Mk 361 - Whitewater Kayaking Industry

Thursday, April 24, 2008


One part I touched on in another post briefly was how the internet helps with the retailing of kayaks. Although there is no way to buy one online due to tremendous shipping charges (I've shipped a kayak from Boston to Richmond and lets say it wasn't cheap,) the internet does help the purchasing process. It provides a great place to gather up information all the different brands, the company's style representation, their different boats, the volume, length, weight, colors, and rocker of each boat. Potential customers can use a side by side comparison matrix to evaluate the different boat models. Several sites also have personal reviews and ratings for each boat, allowing customers to hear what people are saying about the boat after they have purchased it and paddled in the boat for a while. Although you cannot actually purchase boats, the internet allows customers to 'shop' around through different retailers for the best price, or the best package deal they can get for their money.

Problems Arise

The problem with boating is that for the most part once you buy your boat, you're own your own. And if you're like a lot of people, you didn't buy your boat from a dealer, you bought it second hand, or third or fourth etc. Its just you and your boat. Sure there used to be a guarantee on the boat until the adhesive came off underwater. The problem that plagues most kayakers is post-purchase issues, questions and even comments. When you buy a car and have a question you go to the dealer, when you buy a kayak at a garage sale you go to the internet. Most major kayak companies are aware of the number of times a boat is resold, and can adapt their website to help each person during the transitions. The internet enables companies to put links up for every type of question, you can get your own Owners Manual, learn ways to clean the individual boats, how to transport it and find out exactly what the warranty is on the boat. And because there is no limit to shelf space on the internet, they don't have information on just the current boats, but years of discontinued boats (that are the ones at garage sales.) All of this helps the customer after their purchase, and restores faith in some companies that have been lost recently, due to the "you bought it, now its your problem" attitude.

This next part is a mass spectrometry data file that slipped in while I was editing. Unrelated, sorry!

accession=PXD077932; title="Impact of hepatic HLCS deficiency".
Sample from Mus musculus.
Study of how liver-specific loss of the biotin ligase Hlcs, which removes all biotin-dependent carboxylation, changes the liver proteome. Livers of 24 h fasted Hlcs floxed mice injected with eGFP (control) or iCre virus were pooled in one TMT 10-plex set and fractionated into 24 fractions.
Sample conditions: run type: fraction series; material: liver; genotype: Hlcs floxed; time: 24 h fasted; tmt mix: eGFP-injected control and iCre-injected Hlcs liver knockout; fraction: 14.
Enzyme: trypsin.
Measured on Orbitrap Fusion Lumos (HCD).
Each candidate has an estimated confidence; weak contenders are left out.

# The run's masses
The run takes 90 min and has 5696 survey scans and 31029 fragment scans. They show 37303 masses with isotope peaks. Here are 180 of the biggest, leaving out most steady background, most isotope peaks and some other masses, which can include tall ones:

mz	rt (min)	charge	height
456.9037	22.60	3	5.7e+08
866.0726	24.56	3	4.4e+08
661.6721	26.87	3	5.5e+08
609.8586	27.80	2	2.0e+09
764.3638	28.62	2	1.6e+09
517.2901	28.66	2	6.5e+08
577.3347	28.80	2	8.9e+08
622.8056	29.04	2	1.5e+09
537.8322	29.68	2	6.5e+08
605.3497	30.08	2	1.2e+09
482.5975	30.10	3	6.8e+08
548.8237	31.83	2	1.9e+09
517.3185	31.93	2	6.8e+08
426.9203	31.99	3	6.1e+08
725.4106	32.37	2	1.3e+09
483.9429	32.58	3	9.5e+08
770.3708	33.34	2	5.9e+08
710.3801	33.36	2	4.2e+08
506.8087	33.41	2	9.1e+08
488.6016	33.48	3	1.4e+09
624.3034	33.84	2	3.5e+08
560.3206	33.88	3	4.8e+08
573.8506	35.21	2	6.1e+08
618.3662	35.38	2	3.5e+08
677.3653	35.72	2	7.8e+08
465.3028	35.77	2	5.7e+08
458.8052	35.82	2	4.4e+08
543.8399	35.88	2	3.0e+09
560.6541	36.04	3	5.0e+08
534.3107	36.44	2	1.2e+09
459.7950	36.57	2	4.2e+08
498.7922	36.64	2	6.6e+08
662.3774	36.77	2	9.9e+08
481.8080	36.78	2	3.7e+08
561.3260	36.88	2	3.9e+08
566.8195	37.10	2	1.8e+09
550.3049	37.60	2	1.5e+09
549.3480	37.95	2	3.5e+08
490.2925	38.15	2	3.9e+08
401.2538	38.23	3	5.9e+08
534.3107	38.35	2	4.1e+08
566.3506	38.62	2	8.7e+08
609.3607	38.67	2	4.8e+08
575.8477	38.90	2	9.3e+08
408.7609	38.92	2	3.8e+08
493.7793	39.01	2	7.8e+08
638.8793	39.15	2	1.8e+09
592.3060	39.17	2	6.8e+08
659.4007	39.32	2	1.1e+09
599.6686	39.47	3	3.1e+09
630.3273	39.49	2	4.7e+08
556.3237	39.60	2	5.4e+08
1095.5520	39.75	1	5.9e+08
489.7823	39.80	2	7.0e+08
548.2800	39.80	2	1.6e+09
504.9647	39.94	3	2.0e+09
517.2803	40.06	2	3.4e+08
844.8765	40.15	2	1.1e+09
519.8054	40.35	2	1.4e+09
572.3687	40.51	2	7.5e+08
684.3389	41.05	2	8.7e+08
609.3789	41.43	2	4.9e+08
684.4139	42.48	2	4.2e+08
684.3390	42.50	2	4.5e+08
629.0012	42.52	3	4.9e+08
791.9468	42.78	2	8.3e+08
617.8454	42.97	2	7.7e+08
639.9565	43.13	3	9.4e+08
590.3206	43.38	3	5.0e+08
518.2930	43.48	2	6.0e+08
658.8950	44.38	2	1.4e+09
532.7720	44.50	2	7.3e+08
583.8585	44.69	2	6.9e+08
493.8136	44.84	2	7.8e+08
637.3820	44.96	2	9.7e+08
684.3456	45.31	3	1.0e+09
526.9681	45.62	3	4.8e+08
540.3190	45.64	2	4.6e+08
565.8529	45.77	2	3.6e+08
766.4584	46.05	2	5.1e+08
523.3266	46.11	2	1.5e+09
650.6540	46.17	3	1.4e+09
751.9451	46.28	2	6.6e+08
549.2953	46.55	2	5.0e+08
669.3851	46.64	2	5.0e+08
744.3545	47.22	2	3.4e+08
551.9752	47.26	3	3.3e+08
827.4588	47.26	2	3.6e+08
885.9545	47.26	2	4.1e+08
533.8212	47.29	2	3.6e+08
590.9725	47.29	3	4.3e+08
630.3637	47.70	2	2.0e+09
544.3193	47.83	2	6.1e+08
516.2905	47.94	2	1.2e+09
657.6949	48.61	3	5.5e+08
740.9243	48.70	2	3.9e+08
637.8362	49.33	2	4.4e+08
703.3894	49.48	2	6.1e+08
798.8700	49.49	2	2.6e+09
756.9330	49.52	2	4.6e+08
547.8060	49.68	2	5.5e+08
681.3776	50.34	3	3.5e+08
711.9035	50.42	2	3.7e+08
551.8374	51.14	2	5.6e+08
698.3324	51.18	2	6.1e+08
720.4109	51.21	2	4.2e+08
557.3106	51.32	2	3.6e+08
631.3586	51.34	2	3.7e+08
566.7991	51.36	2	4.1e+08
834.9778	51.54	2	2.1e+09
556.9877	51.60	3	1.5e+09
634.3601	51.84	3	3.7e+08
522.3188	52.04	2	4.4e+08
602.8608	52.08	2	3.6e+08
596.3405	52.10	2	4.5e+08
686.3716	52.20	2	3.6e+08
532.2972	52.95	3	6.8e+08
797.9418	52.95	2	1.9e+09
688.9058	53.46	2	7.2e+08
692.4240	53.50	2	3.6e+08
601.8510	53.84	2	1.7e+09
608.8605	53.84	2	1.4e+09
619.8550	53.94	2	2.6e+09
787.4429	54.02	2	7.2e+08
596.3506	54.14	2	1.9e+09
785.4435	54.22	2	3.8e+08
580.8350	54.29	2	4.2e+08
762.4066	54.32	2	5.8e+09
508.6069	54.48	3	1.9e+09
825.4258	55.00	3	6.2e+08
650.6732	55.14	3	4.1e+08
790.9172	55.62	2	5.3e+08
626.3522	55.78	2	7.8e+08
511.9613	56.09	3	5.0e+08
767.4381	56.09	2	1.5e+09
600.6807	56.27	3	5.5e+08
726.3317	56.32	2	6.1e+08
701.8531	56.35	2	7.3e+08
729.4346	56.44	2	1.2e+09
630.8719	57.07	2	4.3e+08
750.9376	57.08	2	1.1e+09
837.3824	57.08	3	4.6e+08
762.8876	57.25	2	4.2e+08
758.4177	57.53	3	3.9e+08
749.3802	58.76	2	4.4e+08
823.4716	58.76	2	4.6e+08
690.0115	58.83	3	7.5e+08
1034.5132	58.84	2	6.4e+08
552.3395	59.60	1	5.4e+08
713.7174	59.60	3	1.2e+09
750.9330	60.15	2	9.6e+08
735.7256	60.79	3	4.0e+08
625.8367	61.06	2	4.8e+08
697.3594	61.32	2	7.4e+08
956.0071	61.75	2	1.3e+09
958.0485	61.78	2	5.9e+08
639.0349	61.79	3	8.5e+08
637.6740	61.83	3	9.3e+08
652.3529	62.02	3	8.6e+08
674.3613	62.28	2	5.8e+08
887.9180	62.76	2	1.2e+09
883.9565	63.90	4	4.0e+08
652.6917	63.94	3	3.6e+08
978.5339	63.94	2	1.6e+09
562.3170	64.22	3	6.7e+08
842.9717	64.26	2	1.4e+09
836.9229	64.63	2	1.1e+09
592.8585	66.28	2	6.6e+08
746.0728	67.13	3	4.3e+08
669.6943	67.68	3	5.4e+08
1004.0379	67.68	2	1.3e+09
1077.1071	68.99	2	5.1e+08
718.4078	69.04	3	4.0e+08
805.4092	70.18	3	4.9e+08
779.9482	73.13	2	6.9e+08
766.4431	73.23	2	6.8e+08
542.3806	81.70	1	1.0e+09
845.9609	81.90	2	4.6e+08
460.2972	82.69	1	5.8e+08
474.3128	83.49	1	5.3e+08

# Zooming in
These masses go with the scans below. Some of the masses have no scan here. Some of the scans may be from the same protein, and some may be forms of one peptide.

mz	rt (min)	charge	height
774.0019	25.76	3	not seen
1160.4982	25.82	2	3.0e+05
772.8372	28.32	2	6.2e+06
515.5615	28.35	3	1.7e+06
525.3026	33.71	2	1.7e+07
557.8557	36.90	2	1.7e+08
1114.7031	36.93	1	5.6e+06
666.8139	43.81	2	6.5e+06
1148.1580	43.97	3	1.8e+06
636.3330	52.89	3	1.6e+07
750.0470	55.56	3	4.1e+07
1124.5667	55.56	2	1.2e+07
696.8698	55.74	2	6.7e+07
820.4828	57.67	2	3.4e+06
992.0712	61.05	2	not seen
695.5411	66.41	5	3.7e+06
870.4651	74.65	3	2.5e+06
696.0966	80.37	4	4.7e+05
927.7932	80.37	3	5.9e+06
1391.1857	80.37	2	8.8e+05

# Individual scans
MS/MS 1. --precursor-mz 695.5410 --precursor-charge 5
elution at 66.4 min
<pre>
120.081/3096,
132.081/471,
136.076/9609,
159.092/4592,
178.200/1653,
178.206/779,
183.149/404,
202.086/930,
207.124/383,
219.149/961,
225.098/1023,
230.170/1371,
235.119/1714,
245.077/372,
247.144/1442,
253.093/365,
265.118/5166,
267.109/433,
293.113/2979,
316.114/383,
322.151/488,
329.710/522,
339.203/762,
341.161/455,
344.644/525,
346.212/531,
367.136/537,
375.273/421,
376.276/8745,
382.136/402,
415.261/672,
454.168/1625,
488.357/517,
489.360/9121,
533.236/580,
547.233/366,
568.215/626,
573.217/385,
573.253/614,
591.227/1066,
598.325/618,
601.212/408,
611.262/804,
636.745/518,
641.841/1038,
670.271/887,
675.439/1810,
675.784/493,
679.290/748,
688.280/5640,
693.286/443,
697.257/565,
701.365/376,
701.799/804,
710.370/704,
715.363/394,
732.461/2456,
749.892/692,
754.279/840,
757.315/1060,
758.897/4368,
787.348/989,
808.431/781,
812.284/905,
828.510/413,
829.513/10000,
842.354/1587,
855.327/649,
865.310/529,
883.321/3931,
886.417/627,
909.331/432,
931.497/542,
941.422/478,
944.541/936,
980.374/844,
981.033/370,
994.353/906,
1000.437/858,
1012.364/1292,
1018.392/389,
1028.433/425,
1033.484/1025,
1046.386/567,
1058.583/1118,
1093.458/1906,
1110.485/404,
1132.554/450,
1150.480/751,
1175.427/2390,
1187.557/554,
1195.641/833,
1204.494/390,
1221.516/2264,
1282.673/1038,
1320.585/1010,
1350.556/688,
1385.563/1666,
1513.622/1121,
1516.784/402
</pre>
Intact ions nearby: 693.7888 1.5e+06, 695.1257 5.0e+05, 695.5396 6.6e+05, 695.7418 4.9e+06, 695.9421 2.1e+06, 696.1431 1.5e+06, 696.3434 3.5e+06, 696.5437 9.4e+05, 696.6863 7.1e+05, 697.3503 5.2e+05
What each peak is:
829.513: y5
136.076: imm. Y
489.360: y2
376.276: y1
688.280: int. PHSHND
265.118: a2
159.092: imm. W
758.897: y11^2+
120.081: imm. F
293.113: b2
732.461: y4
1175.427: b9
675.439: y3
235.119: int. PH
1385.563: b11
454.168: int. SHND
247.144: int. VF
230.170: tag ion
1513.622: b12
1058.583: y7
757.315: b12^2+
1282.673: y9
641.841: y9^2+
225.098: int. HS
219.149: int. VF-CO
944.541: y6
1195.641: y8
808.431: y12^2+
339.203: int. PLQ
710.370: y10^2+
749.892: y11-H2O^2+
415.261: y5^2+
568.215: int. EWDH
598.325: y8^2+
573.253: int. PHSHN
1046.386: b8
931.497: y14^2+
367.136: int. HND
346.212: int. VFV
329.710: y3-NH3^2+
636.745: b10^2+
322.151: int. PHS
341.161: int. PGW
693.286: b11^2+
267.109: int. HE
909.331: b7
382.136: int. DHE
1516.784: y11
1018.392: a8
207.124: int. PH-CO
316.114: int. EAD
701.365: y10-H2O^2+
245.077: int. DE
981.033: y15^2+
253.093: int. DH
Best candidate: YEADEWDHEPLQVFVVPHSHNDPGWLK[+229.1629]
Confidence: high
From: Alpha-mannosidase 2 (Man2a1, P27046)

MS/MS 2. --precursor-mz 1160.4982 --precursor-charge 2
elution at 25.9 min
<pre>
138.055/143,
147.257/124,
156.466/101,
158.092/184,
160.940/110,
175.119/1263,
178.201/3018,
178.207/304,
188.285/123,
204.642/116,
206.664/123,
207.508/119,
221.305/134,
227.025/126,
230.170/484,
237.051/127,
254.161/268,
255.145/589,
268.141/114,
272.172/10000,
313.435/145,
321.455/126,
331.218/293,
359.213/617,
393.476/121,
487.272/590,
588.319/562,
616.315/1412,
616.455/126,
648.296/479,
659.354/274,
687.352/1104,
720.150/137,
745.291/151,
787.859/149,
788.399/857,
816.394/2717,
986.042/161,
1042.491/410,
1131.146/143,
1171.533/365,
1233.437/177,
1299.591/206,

for an example of this customer service click here

Kayaking Kontent

The Internet also helps play a pivotal role in kayaking instruction. Or rather, self-instruction. With more people on the internet, having more connection points to the internet, and the internet being faster than ever, it allows kayakers to post content they never could have before. Part of this is kayak instruction. Rather than looking through a magazine and still frame photos of how to do the different paddle strokes or boof techniques, paddlers can now make online videos and share them for free with anyone who has an internet connection. Although these instructional videos have been available for purchase on VHS or DVD, posting instruction on the internet offers more. For instance it can keep up with change, if I bought a VHS instructional video a few years ago, I wouldn't be able to watch it now because I don't have a VHS player. The internet also has no production limit, DVDs have only a few hours of content on them, the internet will never stop.